Negative variance of an observable quantity

1. Nov 16, 2013

Mandragonia

Quantum mechanics has a well-known procedure for evaluating the expectation value of an observable quantity in a given quantum state. First one must obtain the quantum operator O that is associated with the observable quantity. Then the rule for computing the expectation value is: Apply O to the wave function psi, multiply the result with psi*, and finally integrate over spatial variables.

The procedure described above can be extended to evaluate the variance of an observable quantity. Now the rule is: apply the operator O twice in succession to the wave function psi, multiply with psi* and integrate over space. From this result, subtract the square of the expectation value.

All this is in clear analogy with the standard rules of statistics. However, in QM things are less clear-cut. For example, it can be demonstrated that the variance may acquire a negative value!

My question is: How should one interpret a negative value for the variance of an observable quantity?

2. Nov 16, 2013

Bill_K

No, this is false. In QM as well, the variance of an observable is nonnegative.

<A2> = <ψ|A2|ψ> = <ψ|A(Aψ)> = <Aψ|Aψ> ≥ 0

3. Nov 16, 2013

atyy

Last edited: Nov 16, 2013
4. Nov 16, 2013

Mandragonia

Okay, thank you! I think I have a counter-example, but I could be wrong of course.

Sorry, but I don't understand your third equality. Applying the operator A twice to the wave function on the right may well result in something that correlates negatively with the wave function on the left. However, if you are allowed to shift one operator to the left, then the result becomes indeed positive (or better non-negative) as you conclude.

For example, let psi(x) = sin(x) and operator A is the first derivative with respect to x.
Then your third term equals -sin(x)*sin(x) whereas your fourth term equals cos(x)*cos(x).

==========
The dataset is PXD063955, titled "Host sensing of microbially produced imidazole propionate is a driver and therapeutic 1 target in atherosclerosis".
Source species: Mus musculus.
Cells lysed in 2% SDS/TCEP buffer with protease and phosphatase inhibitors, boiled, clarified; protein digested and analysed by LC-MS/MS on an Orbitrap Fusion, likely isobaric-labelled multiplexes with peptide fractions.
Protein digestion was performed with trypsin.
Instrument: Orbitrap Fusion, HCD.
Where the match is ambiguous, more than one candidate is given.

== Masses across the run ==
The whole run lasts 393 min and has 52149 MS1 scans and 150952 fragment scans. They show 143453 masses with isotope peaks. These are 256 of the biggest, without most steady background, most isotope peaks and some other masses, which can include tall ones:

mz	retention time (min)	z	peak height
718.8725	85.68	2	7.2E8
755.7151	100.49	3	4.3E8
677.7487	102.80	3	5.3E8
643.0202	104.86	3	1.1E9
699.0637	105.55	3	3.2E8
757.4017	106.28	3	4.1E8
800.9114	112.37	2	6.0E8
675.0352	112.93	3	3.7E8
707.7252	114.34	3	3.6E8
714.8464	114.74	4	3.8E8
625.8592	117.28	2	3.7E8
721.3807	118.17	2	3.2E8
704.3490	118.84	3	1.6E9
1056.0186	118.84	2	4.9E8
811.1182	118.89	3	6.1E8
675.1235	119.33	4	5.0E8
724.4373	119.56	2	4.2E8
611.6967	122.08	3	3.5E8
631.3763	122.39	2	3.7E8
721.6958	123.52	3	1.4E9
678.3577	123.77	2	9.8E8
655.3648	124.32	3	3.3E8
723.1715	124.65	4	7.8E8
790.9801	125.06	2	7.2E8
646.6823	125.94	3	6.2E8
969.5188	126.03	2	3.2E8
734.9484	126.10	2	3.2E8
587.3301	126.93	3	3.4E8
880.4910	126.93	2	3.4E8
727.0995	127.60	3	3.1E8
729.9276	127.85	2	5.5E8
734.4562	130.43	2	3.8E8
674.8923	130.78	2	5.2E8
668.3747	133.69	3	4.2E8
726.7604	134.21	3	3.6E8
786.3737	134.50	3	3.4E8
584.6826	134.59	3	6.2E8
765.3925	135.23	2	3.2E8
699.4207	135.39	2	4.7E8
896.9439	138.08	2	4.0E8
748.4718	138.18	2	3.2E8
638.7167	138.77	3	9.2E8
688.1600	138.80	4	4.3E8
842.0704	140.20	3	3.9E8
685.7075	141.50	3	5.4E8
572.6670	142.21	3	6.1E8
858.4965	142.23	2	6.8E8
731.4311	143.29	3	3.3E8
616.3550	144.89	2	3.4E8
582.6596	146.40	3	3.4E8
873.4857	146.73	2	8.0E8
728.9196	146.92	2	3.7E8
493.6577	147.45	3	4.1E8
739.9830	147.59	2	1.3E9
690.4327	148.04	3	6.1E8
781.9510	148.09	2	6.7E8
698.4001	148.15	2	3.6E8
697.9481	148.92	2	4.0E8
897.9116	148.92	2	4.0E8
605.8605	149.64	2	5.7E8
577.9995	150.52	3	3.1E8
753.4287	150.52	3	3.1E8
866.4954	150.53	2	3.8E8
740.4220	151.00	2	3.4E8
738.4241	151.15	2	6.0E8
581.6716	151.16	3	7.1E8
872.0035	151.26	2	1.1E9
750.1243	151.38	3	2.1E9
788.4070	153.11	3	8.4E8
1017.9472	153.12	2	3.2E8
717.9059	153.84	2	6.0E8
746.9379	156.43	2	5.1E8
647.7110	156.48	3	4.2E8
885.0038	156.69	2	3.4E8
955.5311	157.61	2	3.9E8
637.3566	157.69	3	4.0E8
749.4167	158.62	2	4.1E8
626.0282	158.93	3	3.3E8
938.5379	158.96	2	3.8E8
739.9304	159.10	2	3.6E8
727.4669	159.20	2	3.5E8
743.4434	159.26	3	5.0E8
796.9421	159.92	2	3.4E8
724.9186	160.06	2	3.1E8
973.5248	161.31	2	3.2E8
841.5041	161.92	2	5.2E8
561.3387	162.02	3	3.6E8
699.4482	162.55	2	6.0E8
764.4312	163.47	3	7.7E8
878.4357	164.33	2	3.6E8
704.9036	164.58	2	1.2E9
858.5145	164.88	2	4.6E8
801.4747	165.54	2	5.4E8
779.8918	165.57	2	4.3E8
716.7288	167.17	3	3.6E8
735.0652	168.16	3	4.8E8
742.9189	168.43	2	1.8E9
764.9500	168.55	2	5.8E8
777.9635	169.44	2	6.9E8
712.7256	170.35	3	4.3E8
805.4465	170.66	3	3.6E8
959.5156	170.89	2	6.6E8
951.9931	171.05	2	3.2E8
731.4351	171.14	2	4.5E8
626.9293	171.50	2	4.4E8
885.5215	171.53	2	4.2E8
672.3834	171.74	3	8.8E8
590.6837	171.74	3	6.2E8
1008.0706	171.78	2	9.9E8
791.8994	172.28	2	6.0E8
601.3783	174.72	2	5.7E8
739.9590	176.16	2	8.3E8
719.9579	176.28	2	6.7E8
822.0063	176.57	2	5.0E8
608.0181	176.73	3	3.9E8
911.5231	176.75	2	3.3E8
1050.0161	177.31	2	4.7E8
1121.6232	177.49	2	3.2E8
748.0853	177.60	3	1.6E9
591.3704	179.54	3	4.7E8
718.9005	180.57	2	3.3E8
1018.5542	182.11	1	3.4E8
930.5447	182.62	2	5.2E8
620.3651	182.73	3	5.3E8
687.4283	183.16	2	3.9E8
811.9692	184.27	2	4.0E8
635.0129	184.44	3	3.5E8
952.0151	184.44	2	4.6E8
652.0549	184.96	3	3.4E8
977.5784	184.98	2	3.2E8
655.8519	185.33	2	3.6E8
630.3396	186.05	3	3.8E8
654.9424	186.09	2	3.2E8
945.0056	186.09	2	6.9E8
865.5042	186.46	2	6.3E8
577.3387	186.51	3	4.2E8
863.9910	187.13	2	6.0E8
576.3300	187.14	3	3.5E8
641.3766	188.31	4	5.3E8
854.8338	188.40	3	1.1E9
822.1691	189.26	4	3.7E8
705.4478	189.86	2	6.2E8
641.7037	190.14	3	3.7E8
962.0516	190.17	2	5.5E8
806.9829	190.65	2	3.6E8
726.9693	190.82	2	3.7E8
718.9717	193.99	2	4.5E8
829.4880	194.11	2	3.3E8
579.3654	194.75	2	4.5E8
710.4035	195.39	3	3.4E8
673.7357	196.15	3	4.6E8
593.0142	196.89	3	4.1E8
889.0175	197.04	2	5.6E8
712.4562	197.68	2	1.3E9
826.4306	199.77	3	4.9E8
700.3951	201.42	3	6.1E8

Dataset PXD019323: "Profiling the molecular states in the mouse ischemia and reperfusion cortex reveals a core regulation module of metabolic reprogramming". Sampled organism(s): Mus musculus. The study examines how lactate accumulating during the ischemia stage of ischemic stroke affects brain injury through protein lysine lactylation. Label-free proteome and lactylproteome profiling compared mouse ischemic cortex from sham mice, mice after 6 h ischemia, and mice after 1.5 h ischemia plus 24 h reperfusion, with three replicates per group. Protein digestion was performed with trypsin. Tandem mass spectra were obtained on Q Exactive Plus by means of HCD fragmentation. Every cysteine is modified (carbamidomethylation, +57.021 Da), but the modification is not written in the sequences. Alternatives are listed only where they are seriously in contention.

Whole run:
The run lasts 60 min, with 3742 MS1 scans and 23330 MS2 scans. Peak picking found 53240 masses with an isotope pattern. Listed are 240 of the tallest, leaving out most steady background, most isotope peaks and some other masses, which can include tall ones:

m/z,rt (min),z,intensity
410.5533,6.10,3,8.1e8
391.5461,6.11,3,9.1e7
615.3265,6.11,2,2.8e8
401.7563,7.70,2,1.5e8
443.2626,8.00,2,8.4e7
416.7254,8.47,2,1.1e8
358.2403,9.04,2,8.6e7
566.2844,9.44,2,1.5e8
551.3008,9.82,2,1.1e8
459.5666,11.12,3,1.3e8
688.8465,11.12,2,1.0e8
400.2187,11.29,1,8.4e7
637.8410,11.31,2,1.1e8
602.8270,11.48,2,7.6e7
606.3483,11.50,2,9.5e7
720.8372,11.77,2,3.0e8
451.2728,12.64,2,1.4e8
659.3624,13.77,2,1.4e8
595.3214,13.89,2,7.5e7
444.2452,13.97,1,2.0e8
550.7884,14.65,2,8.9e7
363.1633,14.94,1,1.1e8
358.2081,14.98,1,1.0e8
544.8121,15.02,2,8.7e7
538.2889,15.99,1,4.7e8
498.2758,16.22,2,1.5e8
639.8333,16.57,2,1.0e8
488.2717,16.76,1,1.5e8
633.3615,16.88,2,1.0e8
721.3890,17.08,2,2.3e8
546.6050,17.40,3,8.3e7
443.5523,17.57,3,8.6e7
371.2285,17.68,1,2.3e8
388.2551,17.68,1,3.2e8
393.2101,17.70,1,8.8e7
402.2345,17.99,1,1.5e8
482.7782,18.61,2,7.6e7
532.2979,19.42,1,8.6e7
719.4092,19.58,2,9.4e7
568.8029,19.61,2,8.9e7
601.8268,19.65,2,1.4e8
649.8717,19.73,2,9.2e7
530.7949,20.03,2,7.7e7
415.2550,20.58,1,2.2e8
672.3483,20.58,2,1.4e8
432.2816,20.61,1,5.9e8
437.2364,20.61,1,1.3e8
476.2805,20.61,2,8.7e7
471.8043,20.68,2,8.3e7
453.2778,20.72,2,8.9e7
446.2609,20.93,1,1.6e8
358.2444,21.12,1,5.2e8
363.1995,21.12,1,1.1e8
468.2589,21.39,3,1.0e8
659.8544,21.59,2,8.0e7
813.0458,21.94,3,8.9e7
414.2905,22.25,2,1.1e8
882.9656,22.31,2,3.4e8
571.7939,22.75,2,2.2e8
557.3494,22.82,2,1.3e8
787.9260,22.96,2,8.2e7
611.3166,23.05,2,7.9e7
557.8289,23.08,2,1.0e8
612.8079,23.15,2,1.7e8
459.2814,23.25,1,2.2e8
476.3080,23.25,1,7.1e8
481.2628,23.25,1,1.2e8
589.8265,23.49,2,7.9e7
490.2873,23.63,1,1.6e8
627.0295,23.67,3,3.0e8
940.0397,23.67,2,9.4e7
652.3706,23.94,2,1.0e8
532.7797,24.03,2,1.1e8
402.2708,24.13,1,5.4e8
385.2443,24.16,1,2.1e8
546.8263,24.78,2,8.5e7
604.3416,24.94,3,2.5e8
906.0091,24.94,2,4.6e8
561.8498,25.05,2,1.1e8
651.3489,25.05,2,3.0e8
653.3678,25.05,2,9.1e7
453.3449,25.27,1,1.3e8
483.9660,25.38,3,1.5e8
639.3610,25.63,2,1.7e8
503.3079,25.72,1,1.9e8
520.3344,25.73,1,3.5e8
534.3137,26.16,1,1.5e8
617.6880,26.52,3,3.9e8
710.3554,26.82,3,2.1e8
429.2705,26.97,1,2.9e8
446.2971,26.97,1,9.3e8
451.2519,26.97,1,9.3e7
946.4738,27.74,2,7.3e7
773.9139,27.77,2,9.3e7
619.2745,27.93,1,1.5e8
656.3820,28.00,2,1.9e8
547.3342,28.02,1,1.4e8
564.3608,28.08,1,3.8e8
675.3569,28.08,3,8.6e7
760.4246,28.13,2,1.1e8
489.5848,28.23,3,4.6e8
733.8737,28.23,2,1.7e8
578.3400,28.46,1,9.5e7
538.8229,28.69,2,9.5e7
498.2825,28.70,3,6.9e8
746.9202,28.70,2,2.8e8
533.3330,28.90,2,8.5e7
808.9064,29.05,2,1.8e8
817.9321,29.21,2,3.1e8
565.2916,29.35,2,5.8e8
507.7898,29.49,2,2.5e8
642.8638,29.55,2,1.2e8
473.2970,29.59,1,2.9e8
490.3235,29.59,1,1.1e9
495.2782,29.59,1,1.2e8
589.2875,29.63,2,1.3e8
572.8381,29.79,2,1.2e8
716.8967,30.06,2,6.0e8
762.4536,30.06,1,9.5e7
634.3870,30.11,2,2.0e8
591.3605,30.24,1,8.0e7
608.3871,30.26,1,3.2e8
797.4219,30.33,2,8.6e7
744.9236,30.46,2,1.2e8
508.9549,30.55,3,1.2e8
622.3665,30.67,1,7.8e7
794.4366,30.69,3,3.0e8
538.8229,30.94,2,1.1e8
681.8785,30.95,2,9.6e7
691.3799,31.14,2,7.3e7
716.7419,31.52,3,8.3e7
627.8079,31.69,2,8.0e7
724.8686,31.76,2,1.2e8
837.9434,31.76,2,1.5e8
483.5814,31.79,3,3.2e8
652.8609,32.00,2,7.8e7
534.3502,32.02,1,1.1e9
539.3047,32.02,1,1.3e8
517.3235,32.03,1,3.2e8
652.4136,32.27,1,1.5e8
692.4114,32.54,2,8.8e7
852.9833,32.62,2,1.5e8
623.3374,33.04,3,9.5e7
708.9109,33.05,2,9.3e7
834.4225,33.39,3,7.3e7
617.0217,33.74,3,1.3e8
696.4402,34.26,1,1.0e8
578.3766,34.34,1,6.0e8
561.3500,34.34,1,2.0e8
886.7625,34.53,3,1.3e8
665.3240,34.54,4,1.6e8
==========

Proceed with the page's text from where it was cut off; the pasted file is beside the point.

Last edited: Nov 16, 2013
5. Nov 16, 2013

The_Duck

All observables are Hermitian; the definition of a Hermitian operator is that it satisfies

$\langle \phi | A \psi \rangle = \langle A \phi | \psi \rangle$

for any states $| \phi \rangle$ and $| \psi \rangle$. As Bill_K showed, this immediately implies that $A^2$ is "positive semidefinite," i.e., that its expectation value is always nonnegative. This is intuitive if you know that Hermitian operators have only real eigenvalues. Squaring the operator squares the eigenvalues, so the squared operator has only real nonnegative eigenvalues.

6. Nov 16, 2013

Mandragonia

Thank you. I will have to check whether my example is in accordance with the Hermitian rules.

7. Nov 16, 2013

strangerep

You might also want to check whether your example is indeed a normalizable wave function.

If it's not, then it's not in the usual Hilbert space and everything becomes far more challenging...

8. Nov 16, 2013

Mandragonia

I spent a considerable amount of time checking my calculations. There are things I can't get right.

Observable quantity: Kinetic energy
Associated operator: constant * Laplace operator (L)
Wave function: ground state of Hydrogen atom in spherical coordinates (psi)

A simple example, everything is real. Now according to the Hermitian postulate (psi, LL psi) = (L psi, L psi). But this can not possibly be true! Here is just of many reasons: L takes first and second derivative with respect to r, LL third and fourth derivative. So if psi is a polynomial of degree 1 or 2, then the left hand side is zero, whereas the right hand is some positive function.

9. Nov 17, 2013

strangerep

You're hitting well-known problems associated with unbounded operators and continuous spectra.

If you want more explicit help, you'll have to show your work...

Firstly, write down your example $\psi$ explicitly (here) as such a polynomial. Then calculate $(\psi,\psi)$ explicitly (here). I presume your inner product is just an integral? What do you get?

10. Nov 17, 2013

Mandragonia

Okay, thank you very much for your offer! Here is my calculation. For clarity, I will omit all physical parameters and constants such as Planck's constant, electron mass, Bohr radius and pi.

psi(r) = exp(-r) ................................... [wave function; the n=1 orbital of the Hydrogen atom]
L = (2/r)*(d/dr) + d^2/dr^2 .............. .. [radial part of the Laplace operator in spherical coordinates]
LL = (4/r)*(d^3/dr^3) + d^4/dr^4 ........ [radial part of the Laplace operator applied twice in succession]

I calculate the expectation value of the Kinetic energy squared in two ways, which should be identical [if the Hermitian criteria are met]. First I give the result of the projection of the wave functions (f and g); next the result of multiplying by (r^2)*dr and integrating over the spatial variables, yielding F and G. Note that a * means multiplication (not complex conjugate!).

[1] f(r) = psi * (L(L psi)) = (-4/r + 1) * exp(-2*r)
F = integral (0 to inf) f(r) * r^2 * dr = -3/4

[2] g(r) = (L psi) * (L psi) = (4/r^2 - 4/r + 1) * exp(-2*r)
G = integral (from 0 to inf) g(r) * r^2 * dr = +5/4